Two alternative mappings will be generated on the basis of two variants of the

Fibonacci Sequence, one variant beginning with 0 and the other variant disregard-

ing the initial 0. The two variants have no paired Fibonacci numbers in common.

What they have in common is the fact that only one pair of Fibonacci numbers

from each variant corresponds to a given binomial expansion. Expressing these cor-

respondences as equations involving polynomials in one variable and two coefficients

permits algebraic operations with a view to characterizing the Golden Ratio as a

fixed point of a subset of rational functions. Figure 3 shows the flow diagram of

the procedure.

2 FIBONACCI MAPPINGS AND AN EQUIVALENCE SUBSET OF RATIONAL FUNCTIONS 6

Alternative Paired Fibonacci Number Mappings

Equations Involving Polynomials with Alternative Fibonacci Coefficients

Algebraic Operations to Isolate the Golden Ratio

Equivalence Subset of Rational Functions with the Golden Ratio as Fixed Points

Figure 3: Flow Diagram of Research Procedure

2 ALTERNATIVE FIBONACCI MAPPINGS AND

AN EQUIVALENCE SUBSET OF RATIONAL FUNC-

TIONS

2.1 Two Mappings of Paired Fibonacci Numbers into the Bi-

nomial Coefficients

Two theorems, each one establishing an alternative mapping of paired Fibonacci

numbers into the binomial coefficients, and each mapping being induced by the

Golden Ratio, are proven in this section. In the first theorem, the variant of the

Fibonacci Sequence without the initial zero is utilized. In the second theorem, the

variant with initial zero is utilized. The theorems are due to Echevarria (1997:89-94).

Theorem 1. Let F (n) be the Fibonacci Sequence defined by

F (0) = 0

F (1) = 1

F (n) = F (n− 1) + F (n− 2)∀n ≥ 2 and x = = 1 + √

5 2

then

ξ : {(F (n) F (n+ 1))} → nth - row of Pascal’s Triangle.

such that as x = ,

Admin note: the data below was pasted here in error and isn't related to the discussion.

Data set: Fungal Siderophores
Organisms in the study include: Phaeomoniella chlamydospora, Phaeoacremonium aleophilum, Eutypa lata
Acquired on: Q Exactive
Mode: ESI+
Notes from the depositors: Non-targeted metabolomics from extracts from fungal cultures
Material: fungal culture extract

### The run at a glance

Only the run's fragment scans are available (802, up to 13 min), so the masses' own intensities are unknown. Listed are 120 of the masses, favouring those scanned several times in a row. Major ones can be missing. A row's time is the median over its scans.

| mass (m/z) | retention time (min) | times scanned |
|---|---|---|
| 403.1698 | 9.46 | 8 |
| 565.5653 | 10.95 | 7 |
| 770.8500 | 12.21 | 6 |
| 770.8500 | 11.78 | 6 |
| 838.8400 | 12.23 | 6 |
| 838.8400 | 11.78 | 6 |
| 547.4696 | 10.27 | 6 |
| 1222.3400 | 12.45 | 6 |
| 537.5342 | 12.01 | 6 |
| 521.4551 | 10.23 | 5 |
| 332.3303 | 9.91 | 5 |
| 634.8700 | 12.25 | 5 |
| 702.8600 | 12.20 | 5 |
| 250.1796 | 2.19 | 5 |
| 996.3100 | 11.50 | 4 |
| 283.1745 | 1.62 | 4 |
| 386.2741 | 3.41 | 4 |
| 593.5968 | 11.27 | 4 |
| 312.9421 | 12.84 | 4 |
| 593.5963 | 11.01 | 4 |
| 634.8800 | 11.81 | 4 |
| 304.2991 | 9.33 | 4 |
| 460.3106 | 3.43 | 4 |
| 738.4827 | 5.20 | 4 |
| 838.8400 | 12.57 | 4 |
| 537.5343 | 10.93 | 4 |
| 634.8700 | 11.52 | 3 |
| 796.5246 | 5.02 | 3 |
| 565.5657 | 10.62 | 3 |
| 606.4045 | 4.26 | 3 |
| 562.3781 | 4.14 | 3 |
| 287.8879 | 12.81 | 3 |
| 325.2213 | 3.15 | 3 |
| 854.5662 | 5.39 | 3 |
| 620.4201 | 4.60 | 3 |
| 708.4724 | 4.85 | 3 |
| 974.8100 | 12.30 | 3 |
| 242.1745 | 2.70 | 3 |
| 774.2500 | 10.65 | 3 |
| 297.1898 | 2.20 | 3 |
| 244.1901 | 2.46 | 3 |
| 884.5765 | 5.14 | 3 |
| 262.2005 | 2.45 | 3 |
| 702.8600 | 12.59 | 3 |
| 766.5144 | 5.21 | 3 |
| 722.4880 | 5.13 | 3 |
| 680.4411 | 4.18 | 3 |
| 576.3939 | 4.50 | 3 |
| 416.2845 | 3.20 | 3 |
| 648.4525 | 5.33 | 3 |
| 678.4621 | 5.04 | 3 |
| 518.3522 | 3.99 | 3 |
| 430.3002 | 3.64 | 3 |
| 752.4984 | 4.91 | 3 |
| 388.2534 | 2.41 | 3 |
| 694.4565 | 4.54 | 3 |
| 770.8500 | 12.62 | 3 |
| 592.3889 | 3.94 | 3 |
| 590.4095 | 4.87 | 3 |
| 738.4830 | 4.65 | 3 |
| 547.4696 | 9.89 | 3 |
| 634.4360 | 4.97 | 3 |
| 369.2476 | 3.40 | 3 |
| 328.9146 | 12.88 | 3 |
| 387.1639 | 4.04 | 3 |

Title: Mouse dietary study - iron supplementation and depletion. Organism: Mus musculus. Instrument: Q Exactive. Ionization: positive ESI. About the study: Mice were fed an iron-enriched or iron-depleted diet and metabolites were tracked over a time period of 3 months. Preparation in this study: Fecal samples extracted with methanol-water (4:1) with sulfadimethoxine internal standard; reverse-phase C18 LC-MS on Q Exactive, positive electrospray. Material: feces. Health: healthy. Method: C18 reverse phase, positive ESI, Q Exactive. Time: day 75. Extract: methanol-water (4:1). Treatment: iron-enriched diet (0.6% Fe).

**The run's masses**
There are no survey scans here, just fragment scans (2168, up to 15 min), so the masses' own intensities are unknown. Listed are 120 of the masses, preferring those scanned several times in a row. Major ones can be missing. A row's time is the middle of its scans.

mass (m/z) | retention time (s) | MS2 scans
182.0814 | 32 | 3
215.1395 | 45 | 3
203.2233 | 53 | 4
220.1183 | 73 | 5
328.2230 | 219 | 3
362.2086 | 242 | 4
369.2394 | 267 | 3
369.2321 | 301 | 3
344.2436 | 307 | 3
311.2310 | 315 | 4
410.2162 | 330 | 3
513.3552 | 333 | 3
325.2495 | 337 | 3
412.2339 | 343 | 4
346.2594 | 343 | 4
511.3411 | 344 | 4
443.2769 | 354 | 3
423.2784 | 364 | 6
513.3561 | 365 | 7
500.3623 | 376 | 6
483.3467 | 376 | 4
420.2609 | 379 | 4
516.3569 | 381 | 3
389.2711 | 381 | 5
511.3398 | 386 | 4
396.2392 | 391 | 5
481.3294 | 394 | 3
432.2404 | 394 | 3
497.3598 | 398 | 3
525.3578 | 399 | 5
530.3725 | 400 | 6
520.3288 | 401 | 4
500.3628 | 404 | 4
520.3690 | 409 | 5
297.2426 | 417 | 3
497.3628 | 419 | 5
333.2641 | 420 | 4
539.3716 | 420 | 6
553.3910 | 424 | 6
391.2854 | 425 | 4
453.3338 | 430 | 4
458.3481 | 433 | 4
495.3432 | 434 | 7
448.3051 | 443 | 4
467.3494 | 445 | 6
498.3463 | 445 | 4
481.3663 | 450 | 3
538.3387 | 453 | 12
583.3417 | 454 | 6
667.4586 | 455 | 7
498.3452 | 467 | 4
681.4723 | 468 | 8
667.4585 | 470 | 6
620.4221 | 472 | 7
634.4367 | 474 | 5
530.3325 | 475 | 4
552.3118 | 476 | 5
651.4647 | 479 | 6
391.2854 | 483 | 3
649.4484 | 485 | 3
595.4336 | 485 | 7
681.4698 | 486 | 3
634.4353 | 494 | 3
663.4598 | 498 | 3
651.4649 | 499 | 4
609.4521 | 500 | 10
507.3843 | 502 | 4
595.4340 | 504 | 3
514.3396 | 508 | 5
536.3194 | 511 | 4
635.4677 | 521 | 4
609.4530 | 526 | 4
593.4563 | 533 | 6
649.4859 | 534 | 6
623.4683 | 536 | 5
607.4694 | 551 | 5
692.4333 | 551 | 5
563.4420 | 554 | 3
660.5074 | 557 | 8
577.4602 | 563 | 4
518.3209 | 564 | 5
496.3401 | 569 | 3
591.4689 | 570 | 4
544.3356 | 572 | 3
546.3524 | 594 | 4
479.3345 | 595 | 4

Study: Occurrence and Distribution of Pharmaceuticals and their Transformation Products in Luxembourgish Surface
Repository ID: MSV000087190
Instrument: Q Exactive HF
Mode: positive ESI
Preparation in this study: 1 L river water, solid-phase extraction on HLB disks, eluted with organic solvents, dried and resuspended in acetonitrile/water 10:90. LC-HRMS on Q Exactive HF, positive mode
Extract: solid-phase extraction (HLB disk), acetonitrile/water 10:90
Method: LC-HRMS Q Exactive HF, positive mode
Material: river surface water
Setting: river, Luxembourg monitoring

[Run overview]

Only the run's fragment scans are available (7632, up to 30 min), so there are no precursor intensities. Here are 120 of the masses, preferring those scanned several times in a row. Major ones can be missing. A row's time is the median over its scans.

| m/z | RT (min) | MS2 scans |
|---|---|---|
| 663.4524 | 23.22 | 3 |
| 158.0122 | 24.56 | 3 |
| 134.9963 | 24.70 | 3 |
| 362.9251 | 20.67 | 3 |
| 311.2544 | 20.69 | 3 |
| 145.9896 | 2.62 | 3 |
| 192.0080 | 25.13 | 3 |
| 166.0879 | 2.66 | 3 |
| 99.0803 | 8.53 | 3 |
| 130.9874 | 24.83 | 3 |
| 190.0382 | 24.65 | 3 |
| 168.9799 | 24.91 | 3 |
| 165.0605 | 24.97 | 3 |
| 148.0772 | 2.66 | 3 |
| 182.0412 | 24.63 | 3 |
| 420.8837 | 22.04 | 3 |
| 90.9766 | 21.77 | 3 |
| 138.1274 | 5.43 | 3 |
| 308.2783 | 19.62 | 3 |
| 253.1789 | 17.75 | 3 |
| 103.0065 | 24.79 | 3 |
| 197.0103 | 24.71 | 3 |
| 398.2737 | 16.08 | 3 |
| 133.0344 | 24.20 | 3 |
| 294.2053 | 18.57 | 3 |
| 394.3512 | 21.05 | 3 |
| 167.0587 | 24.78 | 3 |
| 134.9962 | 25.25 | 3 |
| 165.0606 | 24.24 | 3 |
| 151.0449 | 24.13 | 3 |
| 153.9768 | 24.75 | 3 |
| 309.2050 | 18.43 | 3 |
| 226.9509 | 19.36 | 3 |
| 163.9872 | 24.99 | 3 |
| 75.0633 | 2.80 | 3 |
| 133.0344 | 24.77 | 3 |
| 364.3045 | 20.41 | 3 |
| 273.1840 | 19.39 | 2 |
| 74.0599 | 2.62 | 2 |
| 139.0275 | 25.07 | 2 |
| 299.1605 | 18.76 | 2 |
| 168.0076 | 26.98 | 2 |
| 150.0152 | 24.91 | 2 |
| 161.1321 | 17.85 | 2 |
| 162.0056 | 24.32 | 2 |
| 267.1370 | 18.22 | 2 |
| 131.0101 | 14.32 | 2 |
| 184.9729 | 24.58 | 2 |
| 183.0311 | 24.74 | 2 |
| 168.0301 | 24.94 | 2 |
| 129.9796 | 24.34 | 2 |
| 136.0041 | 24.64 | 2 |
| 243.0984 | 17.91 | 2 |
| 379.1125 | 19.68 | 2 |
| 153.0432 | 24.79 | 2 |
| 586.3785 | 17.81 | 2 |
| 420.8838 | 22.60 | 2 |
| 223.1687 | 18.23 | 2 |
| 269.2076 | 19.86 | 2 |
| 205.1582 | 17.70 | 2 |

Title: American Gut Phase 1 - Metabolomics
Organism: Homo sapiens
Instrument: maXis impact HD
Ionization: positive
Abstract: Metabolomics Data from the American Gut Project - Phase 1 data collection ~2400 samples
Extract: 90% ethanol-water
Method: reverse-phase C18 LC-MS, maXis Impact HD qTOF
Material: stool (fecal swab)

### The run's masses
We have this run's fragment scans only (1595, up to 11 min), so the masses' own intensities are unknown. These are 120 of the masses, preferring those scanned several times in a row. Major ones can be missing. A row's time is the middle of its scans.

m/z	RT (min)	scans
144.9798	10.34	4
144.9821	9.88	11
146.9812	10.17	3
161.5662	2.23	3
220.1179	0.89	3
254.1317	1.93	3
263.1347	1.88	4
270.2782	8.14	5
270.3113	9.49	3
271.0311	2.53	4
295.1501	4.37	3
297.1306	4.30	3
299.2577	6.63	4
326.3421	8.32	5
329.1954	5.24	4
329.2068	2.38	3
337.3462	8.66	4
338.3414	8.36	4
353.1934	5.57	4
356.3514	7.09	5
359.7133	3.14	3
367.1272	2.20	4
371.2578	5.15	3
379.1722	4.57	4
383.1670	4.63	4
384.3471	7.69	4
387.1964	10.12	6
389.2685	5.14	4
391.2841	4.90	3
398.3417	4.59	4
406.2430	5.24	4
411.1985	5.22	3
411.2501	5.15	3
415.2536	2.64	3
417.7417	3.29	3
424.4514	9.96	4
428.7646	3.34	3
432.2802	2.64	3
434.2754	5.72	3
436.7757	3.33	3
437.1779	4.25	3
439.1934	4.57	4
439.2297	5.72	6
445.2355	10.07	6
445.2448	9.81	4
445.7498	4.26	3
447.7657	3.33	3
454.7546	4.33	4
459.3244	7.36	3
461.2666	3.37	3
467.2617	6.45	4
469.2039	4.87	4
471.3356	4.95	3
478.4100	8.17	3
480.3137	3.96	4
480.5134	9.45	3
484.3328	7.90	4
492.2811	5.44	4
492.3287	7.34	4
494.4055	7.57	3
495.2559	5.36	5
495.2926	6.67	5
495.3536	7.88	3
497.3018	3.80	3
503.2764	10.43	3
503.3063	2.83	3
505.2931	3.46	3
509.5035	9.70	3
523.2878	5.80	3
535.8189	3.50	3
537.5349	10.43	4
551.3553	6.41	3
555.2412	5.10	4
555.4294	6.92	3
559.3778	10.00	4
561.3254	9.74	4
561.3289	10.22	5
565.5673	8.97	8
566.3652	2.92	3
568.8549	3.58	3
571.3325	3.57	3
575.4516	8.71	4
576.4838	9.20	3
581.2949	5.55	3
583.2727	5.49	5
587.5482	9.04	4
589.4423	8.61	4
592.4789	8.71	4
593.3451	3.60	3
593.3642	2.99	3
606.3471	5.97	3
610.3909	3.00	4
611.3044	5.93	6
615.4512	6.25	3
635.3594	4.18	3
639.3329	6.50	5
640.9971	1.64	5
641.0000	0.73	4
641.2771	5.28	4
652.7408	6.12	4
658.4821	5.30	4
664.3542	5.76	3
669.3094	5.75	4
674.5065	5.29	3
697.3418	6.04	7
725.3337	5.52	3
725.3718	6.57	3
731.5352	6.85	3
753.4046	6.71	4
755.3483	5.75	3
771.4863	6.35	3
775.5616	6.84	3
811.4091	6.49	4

F (n) + F (n+ 1)x = (x+ 1)n is one-to-one.

2 FIBONACCI MAPPINGS AND AN EQUIVALENCE SUBSET OF RATIONAL FUNCTIONS 7

Proof. We proceed by induction on n Assume true for n = 1.

F (n) + F (n+ 1)x = 1 + 1(x) = 1 + x = (x+ 1)1 = x+ 1

Assume it is true for all n = k, so that;

F (n) +F (n+ 1)x = xk +m1x k−1 +m2x

k−2 + · · ·+m2x 2 +m1x+ 1 = (x+ 1)k

Show true for n = k + 1.

(F (n) + F (n+ 1)) + (F (n+ 1) + F (n+ 2))x

= xk+1 + (m1 + 1)xk + (m1 +m2)xk−1 + · · ·+ (m1 +m2)x2

+ (m1 + 1)x+ 1

→ ((((( (((

(( F (n) + F (n+ 1)x) + (F (n+ 1) + F (n)x+ F (n+ 1)x)

=(((( ((((xk +m1x

k−1 +

+ (xk+1 +m1x k +m2x

k−1 + · · ·+m1x 2 + x)

→ F (n+ 1) + F (n)x+ F (n+ 1)x = (xk+1 +m1x k +m2x

k−1 + · · ·+m1x 2 + x)

= x(xk +m1x k−1 +m2x

k−2 + · · ·+m2x 2 +m1x+ 1)

= x(F (n) + F (n+ 1)x)

F (n+ 1) +F (n)x+ F (n+ 1)x =F (n)x+ F (n+ 1)x2

F (n+ 1)x2 − F (n+ 1)x− F (n+ 1) = 0

→ x2 − x− 1 = 0

x = 1± √

5 2

This concludes the proof.

Since the proof of the next theorem follows practically the same procedure as

the proof just given, it can be presented in concise form.

Theorem 2. Let F (n) be the Fibonacci Sequence defined by

F (0) = 0

F (1) = 1

F (n) = F (n− 1) + F (n− 2)∀n ≥ 2 and x = = 1 + √

5 2

then

ξ : {(F (n) F (n+ 1))} → nth -row of Pascal’s Triangle.

such that as x = ,

F (n) + F (n+ 1)x = x(x+ 1)n is one-to-one and onto.

2 FIBONACCI MAPPINGS AND AN EQUIVALENCE SUBSET OF RATIONAL FUNCTIONS 8

Proof. The proof is an induction on n. Show true for n = 0.